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Thread: POP Auth

  1. #1
    I know this has already been discussed at some length, but exactly how does an end user use Alabanza's POP Authorization to send mail?

  2. #2
    This was taken from Alabanza's knowledgebase.

    you have to have root access

    To allow access to your mail relay:

    1. Get, from the customer, the full domain name of their local ISP, that is, connection service.

    2. Add this ISP to the file "/etc/mail/relay-domains"


    Example:

    SSH to server box, type at the command prompt:

    ~# vi /etc/mail/relay-domains

    [press <Shift+G> to go to the end of the file]
    [press <i> for insertion mode]

    [add domain, like the following example:]
    -------------
    wcom.net

    [you can also add IP ranges]
    209.241.123.
    [this would add all IP's from 209.241.123.1 to 209.241.123.255]

    209.241.
    [this would add all IP's from 209.241.1.* to 209.241.255.*]
    --------------
    <Esc>
    <:wq>

    Try to keep this as limited as possible, the more IP's in a range, the greater chance of a server being exploited for spam.

    Do not use '*' as a wildcard. Just leave a dot at the end and it will work as a wildcard.

    Now update the database by running command:

    ~# /etc/mail/updatedb

    Also, sendmail will need to be restarted:

    ~# /etc/rc.d/init.d/sendmail restart
    ODE
    Optimum Digital Enterprises sm
    http://odenet.net

  3. #3
    Join Date
    Aug 2000
    Location
    Thessaloniki
    Posts
    244

    Wink

    Alabanza will install POP/Auth capable SMTP (I think 8.10.something) on all their servers in about 2 weeks. The IP based solution isn't of much use for people travelling around or accessing their server through Internet Cafes (yes, I am on the road at least 50% of my time and I am forced to use my yahho account to send email -- not very professional looking).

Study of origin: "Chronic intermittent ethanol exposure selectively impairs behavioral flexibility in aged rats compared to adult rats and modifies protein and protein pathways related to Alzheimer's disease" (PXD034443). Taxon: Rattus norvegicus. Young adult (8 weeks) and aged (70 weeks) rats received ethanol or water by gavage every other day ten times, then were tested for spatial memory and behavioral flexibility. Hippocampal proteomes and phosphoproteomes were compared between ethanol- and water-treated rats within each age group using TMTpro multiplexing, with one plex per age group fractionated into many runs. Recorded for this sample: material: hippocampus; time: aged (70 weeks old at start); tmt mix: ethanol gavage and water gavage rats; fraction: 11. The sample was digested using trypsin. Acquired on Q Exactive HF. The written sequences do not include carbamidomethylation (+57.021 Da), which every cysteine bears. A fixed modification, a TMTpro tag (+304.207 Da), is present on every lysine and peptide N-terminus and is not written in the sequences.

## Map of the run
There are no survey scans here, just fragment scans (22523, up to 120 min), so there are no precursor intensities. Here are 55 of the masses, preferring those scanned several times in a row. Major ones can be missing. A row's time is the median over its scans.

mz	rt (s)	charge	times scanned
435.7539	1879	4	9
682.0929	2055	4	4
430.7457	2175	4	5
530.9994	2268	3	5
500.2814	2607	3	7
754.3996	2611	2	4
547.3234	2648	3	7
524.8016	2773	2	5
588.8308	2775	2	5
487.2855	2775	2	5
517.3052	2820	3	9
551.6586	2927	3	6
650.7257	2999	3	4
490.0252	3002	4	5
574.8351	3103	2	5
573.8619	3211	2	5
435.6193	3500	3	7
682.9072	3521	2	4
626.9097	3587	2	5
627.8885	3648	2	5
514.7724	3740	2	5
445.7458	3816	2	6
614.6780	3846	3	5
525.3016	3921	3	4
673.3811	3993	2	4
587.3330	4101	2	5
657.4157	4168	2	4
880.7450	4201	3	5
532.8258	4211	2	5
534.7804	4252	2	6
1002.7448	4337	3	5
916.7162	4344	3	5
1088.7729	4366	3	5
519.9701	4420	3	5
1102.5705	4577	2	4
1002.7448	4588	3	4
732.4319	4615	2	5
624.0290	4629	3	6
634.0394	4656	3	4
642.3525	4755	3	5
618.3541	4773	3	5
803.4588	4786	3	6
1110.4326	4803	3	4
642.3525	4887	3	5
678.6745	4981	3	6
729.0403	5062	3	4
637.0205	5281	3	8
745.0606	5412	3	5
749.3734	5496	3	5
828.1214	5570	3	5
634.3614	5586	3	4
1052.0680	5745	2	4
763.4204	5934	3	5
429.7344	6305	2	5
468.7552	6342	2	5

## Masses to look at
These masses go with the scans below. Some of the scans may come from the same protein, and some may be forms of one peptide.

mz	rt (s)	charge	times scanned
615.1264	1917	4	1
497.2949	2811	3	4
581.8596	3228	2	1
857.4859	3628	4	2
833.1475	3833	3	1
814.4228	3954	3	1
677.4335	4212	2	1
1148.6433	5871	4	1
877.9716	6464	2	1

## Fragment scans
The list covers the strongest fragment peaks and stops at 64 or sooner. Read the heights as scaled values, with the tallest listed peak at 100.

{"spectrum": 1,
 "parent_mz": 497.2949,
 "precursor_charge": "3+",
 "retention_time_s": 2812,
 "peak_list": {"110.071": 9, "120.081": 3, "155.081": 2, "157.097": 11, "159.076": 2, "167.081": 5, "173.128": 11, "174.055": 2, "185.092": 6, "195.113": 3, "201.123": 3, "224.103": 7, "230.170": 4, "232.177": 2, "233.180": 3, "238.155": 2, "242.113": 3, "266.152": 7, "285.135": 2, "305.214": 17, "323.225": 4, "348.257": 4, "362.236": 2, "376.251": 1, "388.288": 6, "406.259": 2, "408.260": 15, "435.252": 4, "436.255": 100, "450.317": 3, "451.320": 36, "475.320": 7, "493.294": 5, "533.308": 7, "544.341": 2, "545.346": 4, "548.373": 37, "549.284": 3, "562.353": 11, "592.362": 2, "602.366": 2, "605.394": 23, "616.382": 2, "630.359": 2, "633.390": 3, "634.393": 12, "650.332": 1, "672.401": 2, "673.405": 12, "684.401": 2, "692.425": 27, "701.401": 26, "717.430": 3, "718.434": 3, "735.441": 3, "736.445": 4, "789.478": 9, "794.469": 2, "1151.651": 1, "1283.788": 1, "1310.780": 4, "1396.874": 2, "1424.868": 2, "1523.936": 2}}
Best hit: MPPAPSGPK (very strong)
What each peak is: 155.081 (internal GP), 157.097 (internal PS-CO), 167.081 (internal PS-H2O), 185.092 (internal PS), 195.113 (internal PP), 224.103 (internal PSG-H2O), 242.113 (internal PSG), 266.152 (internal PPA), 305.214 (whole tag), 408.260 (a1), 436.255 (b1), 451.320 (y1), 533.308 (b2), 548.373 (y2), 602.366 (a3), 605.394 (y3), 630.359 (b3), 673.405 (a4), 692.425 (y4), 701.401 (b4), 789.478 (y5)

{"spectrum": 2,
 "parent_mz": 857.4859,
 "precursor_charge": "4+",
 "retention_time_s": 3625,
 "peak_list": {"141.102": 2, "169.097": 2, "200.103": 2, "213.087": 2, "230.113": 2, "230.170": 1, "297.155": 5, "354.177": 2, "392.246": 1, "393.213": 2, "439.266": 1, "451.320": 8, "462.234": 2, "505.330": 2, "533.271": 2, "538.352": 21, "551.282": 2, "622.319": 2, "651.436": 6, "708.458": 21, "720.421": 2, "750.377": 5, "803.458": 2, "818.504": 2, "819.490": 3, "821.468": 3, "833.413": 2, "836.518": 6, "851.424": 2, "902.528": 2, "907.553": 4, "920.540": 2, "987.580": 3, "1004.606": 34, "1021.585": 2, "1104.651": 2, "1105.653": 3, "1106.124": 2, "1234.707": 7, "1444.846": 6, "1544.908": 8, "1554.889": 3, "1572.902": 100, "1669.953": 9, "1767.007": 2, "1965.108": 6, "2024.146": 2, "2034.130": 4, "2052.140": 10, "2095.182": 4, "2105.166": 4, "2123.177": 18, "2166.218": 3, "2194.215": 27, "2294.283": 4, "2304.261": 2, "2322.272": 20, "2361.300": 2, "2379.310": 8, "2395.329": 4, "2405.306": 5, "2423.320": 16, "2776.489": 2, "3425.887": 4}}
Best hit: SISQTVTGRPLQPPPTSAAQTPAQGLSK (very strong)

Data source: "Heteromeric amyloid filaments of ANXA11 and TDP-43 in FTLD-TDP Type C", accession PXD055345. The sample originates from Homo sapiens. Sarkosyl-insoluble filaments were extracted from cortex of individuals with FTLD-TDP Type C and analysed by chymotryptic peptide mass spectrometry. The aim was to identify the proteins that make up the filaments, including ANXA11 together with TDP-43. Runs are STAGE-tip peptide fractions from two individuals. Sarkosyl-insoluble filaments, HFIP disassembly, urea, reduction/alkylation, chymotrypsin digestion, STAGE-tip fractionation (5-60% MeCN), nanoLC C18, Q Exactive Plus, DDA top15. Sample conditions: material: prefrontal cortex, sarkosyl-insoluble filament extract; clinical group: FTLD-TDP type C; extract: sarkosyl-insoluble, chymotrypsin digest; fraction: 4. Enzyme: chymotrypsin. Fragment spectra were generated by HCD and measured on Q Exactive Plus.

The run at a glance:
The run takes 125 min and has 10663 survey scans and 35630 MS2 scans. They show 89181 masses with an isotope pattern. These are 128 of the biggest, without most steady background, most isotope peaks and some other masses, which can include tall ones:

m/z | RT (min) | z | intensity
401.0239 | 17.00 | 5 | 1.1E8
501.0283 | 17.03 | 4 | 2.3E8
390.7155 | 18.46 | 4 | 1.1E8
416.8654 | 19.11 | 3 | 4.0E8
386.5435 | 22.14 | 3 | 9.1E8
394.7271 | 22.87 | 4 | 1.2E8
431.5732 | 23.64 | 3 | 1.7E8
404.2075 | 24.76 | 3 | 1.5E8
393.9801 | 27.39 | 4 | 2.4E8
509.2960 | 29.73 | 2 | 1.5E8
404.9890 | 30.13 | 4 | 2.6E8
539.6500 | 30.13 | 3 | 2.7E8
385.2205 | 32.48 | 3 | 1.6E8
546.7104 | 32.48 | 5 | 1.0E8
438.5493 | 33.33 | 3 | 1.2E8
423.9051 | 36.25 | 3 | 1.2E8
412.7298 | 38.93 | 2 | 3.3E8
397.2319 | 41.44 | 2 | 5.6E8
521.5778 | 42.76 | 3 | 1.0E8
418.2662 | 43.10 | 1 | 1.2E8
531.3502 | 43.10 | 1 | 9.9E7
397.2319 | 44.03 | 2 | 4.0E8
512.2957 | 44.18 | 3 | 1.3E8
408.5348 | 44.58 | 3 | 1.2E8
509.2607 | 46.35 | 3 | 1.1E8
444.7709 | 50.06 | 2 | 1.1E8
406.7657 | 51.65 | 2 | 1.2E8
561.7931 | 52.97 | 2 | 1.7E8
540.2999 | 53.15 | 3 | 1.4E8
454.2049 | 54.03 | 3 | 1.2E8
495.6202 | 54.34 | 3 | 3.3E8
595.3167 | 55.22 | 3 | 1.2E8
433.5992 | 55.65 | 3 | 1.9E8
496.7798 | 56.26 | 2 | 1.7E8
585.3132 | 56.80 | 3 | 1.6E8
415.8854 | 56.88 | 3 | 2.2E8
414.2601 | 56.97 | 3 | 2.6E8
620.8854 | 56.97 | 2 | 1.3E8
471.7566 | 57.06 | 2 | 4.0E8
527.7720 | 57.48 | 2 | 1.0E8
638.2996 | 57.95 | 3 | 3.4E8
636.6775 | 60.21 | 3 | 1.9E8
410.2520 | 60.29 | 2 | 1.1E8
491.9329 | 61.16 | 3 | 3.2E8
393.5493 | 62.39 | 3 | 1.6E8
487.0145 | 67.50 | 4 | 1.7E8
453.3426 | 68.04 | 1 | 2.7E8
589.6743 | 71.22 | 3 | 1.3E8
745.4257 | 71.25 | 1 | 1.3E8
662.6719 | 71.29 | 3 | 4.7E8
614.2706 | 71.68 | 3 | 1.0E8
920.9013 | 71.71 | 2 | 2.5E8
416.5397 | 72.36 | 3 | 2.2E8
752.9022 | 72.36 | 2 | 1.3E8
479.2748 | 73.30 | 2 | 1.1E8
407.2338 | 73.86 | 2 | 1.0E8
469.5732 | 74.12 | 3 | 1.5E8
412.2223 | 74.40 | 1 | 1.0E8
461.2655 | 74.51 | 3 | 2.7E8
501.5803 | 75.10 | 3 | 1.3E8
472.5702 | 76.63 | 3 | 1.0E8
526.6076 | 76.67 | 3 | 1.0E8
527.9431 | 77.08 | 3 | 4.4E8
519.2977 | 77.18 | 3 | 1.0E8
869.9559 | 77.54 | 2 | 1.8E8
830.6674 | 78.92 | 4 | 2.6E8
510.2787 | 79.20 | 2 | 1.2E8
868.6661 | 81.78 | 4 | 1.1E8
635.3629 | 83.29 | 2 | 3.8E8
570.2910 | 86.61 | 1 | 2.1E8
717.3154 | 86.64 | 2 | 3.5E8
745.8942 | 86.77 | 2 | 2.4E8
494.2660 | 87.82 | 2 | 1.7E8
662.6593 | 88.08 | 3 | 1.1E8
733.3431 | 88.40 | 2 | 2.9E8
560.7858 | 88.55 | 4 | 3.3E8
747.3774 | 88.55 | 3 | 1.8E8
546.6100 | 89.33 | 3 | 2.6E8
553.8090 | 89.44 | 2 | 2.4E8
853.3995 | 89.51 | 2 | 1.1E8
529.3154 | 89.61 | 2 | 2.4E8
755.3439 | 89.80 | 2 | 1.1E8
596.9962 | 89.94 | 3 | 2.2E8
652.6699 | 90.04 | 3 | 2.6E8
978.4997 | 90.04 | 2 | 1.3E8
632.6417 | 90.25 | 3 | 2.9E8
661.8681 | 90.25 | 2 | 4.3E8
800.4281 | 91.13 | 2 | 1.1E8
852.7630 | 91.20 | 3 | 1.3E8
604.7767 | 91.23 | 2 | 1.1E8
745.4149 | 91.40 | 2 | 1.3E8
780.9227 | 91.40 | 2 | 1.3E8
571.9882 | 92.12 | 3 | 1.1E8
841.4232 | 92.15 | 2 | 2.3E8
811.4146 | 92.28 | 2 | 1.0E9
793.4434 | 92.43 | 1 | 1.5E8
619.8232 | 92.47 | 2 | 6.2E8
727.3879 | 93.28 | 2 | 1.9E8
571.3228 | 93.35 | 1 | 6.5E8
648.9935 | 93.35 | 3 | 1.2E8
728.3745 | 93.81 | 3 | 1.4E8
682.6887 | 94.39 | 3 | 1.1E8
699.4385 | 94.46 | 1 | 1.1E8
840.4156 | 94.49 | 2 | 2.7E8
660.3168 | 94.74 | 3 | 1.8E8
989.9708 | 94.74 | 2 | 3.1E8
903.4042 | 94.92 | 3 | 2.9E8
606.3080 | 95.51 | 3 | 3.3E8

kosmo

  4. #4
    Join Date
    May 2000
    Location
    Montreal, Quebec, Canada
    Posts
    917
    POP-Auth means that a user must authenticate by checking there mail before the server will allow you to relay mail.

    Therefore, check your mail on the server before you send an email. Just set your mail client to check your email every time you start it, or if you leave your computer on all the time like me, just set your email client to check your email every 10 or 30 minutes.

    Now, I don't know how long the smtp server will allow you to relay. That depends on how you set it up. On my server with Dialtone the users current IP is stored for 2 hours after authentication. After that 2 hours is up you must authenticate again by checking your email.

    Very simple procedure to prevent unauthorized use of your smtp server and pratically transparent to the end user.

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